Is anyone listening?

“Regardless of any loss of life and limb, honor and property, we would stand firm, with all for one and one for all… nor would we be subservient, but rather we would loyally help and protect each other to the utmost, against all difficulties.” ~ Helfferich, Tryntje , The Thirty Years War (2009)


Lamon Reccord, of Chicago Illinois lays down in protest of violence in his community.

Glo Boy Lo-Lo, AKA Lamon Record, leads a life of broken silence. I recently discovered him randomly on a social media site after 16 year old Pierre Loury was shot dead by police last week.

16 year old Pierre Loury

Lamon’s Facebook status in early march reached a thousand people in which he wrote the following quote: “Standing in the streets on 79th & Cottage Grove with a Black Lives Matter sign to tell the black community that we need to tell each other Black Lives Matter because it’s not just the police killing us, we killing each other but we too Black to see it.” He urges his own community to, “Put the guns down.”

So this is, even the fact that it is being addressed, significant all by itself. When is the last time a leader talked about violence from all sides? When is the last time mass media covered black lives matter as a self reflecting internal look at the symptoms inside it’s community in addition to criminal justice reform? The President launched a bipartisan program in early 2014 with emphasis on role models and leadership as one of it’s six point focus goals.Oprah did a documentary about Michael B. Jordan and others mentoring. But the black lives matter movement seems to be a grass roots organization of it’s own. It get’s every day people like Lamon to lay down and protest, and walk through 79th street telling everyone to put the guns down. Leadership is making a difference, the question, with the event’s like Pierre’s death reignite healing and progress and trigger past dead horses.


Matthew Vines is the founder and president of The Reformation Project

It’s a non-profit organization dedicated to confronting ignorance on the misinterpretations used to bash people who identify as gay, bi, lesbian, transsexual, or questioning. He talks around the United States and occasionally on national mass media regarding the intersection of faith and sexuality today. His message is welcoming, loving, and affirming. I wrote extensively on this subject in a reflection on Matthew Shepard, which can be read here.


The oldest Mosque in Portland hosted an interfaith standing room only discussion this last Saturday on the meaning behind Islam, which literally means, “submission and peace.” — It is a timely and important discussion to define who the “They” is/are when we start talking about generalized groups of people. I spoke at great length with Abdul Rahim Hubbf, who represents the Islamic community. In the context of current events, one comes away with the differences between authentic faith and perverted extremism of Islam.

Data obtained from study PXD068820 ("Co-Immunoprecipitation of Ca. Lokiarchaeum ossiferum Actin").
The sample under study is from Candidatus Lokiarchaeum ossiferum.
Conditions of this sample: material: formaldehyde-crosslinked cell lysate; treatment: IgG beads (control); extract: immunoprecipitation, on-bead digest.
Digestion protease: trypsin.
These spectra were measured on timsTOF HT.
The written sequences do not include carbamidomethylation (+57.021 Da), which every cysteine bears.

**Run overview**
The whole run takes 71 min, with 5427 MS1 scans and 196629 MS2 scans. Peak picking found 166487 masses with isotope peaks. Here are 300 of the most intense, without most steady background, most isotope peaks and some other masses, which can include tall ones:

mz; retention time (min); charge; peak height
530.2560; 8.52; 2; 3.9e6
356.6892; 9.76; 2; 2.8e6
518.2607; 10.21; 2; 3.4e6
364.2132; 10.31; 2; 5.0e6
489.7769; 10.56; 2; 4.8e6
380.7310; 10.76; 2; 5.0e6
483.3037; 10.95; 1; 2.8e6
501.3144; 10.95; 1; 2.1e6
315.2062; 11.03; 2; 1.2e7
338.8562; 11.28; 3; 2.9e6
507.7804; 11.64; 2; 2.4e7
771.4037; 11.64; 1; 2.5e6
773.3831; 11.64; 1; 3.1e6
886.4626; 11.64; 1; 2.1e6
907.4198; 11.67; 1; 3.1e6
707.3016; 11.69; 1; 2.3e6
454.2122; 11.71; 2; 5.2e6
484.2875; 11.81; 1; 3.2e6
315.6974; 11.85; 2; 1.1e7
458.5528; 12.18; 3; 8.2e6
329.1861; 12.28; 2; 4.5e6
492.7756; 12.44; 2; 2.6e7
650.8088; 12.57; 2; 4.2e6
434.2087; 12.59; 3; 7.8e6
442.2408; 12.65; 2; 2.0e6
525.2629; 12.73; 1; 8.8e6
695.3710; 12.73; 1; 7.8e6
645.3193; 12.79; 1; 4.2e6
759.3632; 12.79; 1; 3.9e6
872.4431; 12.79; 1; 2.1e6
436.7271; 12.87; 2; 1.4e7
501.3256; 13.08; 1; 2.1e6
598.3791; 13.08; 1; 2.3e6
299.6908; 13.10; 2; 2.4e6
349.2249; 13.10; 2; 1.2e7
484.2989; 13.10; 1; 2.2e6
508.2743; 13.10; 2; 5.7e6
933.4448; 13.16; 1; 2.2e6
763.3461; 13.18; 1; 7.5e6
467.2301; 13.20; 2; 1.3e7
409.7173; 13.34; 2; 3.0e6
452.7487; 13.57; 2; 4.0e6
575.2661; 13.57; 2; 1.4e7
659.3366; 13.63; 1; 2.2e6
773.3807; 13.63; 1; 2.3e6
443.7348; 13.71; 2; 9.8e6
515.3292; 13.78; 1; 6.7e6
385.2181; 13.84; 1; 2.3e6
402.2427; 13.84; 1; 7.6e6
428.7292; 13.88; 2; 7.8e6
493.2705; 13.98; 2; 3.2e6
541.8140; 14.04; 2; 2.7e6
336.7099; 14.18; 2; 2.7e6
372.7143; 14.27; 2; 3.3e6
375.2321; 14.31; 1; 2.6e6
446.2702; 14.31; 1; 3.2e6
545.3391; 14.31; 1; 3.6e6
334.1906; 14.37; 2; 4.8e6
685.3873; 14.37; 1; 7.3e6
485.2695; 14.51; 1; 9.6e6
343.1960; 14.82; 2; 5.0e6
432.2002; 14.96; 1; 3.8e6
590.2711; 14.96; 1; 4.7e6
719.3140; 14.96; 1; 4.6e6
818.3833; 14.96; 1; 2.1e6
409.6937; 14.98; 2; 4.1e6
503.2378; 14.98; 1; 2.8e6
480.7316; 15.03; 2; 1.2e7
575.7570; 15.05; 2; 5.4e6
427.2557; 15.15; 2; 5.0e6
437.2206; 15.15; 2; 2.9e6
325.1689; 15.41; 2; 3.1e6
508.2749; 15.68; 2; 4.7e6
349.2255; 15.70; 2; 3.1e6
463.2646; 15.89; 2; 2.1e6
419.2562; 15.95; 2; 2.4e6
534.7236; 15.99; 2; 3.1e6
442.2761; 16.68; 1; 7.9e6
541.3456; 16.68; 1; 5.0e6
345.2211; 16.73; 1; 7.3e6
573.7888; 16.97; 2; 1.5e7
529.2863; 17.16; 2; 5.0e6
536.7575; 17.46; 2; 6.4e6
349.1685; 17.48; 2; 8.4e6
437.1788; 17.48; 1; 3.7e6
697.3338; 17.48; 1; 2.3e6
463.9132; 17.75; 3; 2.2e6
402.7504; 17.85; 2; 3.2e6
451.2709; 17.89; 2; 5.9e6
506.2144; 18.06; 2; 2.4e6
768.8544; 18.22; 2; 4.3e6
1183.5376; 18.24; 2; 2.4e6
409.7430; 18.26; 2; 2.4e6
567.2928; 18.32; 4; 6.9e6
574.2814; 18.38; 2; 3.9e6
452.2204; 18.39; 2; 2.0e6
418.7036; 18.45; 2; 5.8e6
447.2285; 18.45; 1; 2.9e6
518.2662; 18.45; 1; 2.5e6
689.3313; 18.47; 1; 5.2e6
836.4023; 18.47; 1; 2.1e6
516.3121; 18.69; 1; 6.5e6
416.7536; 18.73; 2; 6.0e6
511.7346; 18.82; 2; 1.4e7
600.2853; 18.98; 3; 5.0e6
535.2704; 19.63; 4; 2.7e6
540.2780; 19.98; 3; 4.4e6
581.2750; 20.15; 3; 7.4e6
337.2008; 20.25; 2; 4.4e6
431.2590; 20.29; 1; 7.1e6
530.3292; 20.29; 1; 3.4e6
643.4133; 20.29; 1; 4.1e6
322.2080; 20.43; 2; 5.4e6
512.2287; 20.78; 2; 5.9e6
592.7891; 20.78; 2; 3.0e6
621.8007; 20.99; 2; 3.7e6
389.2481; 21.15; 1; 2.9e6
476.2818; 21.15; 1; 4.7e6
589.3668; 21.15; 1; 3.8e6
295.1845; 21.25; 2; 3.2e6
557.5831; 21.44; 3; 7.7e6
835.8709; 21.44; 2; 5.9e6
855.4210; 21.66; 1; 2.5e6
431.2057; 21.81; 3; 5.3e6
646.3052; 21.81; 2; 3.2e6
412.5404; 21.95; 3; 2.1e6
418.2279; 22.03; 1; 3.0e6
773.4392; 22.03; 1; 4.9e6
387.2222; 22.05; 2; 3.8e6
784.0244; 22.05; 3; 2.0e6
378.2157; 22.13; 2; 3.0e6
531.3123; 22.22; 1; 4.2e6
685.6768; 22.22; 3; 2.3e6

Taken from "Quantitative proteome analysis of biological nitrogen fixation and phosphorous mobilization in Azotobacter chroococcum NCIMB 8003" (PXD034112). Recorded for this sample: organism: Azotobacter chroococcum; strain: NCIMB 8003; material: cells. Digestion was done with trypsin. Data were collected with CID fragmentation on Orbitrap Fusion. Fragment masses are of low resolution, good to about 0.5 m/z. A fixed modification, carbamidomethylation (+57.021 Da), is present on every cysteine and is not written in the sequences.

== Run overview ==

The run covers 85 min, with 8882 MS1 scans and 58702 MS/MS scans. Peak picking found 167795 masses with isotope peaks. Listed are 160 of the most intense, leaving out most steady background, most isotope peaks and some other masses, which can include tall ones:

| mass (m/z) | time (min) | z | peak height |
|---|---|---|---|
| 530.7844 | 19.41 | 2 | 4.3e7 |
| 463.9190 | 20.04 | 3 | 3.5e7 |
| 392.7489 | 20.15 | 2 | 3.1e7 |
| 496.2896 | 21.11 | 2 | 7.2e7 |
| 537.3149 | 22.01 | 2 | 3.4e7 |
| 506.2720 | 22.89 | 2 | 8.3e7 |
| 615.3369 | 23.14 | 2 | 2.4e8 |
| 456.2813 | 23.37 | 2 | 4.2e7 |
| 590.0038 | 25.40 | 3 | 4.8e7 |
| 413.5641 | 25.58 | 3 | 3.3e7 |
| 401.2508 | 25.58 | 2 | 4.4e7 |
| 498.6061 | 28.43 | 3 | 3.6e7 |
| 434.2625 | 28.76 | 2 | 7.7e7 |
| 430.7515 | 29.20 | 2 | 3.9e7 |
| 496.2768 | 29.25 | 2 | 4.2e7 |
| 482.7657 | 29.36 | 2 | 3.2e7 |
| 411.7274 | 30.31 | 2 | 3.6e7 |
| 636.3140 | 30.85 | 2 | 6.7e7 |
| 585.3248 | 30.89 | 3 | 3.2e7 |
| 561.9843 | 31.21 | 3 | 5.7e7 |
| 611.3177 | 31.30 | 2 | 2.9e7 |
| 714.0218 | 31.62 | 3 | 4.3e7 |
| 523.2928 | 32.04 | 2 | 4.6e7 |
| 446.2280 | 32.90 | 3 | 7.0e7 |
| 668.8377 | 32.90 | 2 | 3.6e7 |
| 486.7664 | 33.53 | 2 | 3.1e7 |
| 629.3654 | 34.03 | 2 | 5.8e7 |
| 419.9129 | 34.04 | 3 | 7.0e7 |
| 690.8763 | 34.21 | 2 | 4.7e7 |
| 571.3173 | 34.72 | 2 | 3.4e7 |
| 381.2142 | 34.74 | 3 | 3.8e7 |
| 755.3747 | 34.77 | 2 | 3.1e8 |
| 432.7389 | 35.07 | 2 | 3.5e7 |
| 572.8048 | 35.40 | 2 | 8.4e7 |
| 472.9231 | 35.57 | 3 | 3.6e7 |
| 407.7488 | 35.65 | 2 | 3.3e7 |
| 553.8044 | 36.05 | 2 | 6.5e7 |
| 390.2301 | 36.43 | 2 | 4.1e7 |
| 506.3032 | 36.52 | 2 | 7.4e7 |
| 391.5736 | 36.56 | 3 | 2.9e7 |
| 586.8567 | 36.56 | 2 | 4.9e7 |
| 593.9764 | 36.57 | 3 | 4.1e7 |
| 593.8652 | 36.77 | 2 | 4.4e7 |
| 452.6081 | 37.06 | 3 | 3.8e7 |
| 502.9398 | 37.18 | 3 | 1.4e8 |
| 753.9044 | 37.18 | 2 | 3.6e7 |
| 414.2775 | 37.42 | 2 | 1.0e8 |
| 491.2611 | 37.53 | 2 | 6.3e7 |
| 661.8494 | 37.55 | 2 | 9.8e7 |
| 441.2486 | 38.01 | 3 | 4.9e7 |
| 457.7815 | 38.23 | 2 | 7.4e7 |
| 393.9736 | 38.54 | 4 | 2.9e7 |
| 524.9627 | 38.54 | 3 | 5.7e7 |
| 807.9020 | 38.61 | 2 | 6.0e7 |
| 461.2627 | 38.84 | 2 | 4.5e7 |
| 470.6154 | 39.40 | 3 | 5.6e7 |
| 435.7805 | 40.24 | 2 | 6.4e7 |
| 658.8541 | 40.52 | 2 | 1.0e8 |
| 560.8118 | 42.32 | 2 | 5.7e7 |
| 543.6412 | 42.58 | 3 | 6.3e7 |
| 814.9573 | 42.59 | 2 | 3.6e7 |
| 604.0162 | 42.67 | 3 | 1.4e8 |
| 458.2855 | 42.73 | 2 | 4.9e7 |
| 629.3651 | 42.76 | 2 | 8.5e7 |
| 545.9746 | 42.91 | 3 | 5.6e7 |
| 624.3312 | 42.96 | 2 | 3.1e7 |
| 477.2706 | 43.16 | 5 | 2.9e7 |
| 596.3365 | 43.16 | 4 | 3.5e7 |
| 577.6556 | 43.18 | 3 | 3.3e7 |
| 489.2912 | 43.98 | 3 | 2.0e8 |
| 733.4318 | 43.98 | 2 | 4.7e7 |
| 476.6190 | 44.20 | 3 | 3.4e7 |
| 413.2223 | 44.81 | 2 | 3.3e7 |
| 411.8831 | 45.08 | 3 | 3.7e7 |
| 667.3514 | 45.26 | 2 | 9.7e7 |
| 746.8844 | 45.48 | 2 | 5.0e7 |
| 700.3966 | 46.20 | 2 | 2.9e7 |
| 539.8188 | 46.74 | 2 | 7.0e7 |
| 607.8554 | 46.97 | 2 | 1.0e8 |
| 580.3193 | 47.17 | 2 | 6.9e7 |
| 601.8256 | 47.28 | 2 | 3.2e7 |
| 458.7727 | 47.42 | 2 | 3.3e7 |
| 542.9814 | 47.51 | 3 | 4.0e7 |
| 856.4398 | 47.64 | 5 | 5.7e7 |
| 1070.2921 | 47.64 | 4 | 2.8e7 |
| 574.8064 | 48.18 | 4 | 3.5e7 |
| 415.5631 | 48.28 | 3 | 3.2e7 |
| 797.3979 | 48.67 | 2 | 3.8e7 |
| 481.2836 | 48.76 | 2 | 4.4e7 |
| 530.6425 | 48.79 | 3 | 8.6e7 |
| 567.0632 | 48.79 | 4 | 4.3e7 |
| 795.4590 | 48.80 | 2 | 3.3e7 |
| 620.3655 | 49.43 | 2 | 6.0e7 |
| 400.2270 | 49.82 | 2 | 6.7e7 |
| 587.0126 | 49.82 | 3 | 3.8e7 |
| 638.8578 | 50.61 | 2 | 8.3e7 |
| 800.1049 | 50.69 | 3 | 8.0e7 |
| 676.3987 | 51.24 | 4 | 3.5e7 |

Abdul Rahim Hubbf, Member of the Ahmadiyya Muslim Community and peace activist

The fact that the group has created a counter message and unity call to other mosques in the region is under reported in all forms off mass media. We all bring our plate to the same table no matter our tradition. Portland has space for all traditions and Islam is among them. It’s why interfaith groups will sponsor Syrian refugees this year. Is it possible you misunderstand this tradition in your own community? Have you stepped into a mosque in your entire life? A leader has invited you to their most intimate space. If you cannot be open minded, than you shouldn’t come. There’s the door. Only you can take open doors and close them shut. But the question is why? You eat at the same table. There is no them. We are just us. You chew just like us. Christian, Jew, Muslim, Atheist, Agnostic, Wiccan, Buddhist, we all eat at the same table. Join others in warming inclusion and embracing our neighbors despite our disagreements.

Next time someone says there is no leadership on violence inside the black community, you can tell them they are wrong. Next time someone says there is no leadership inside the Church to stand for love and acceptance for sexuality and faith, they are wrong. Next time someone says there are no Muslims speaking out against extremism or violence inside the United States or around the world, they are wrong. Now you tell me, what do Abdul, Matthew, and Lamon have in common? How can we benefit from their example? Is anyone listening? Unus pro omnibus, omnes pro uno?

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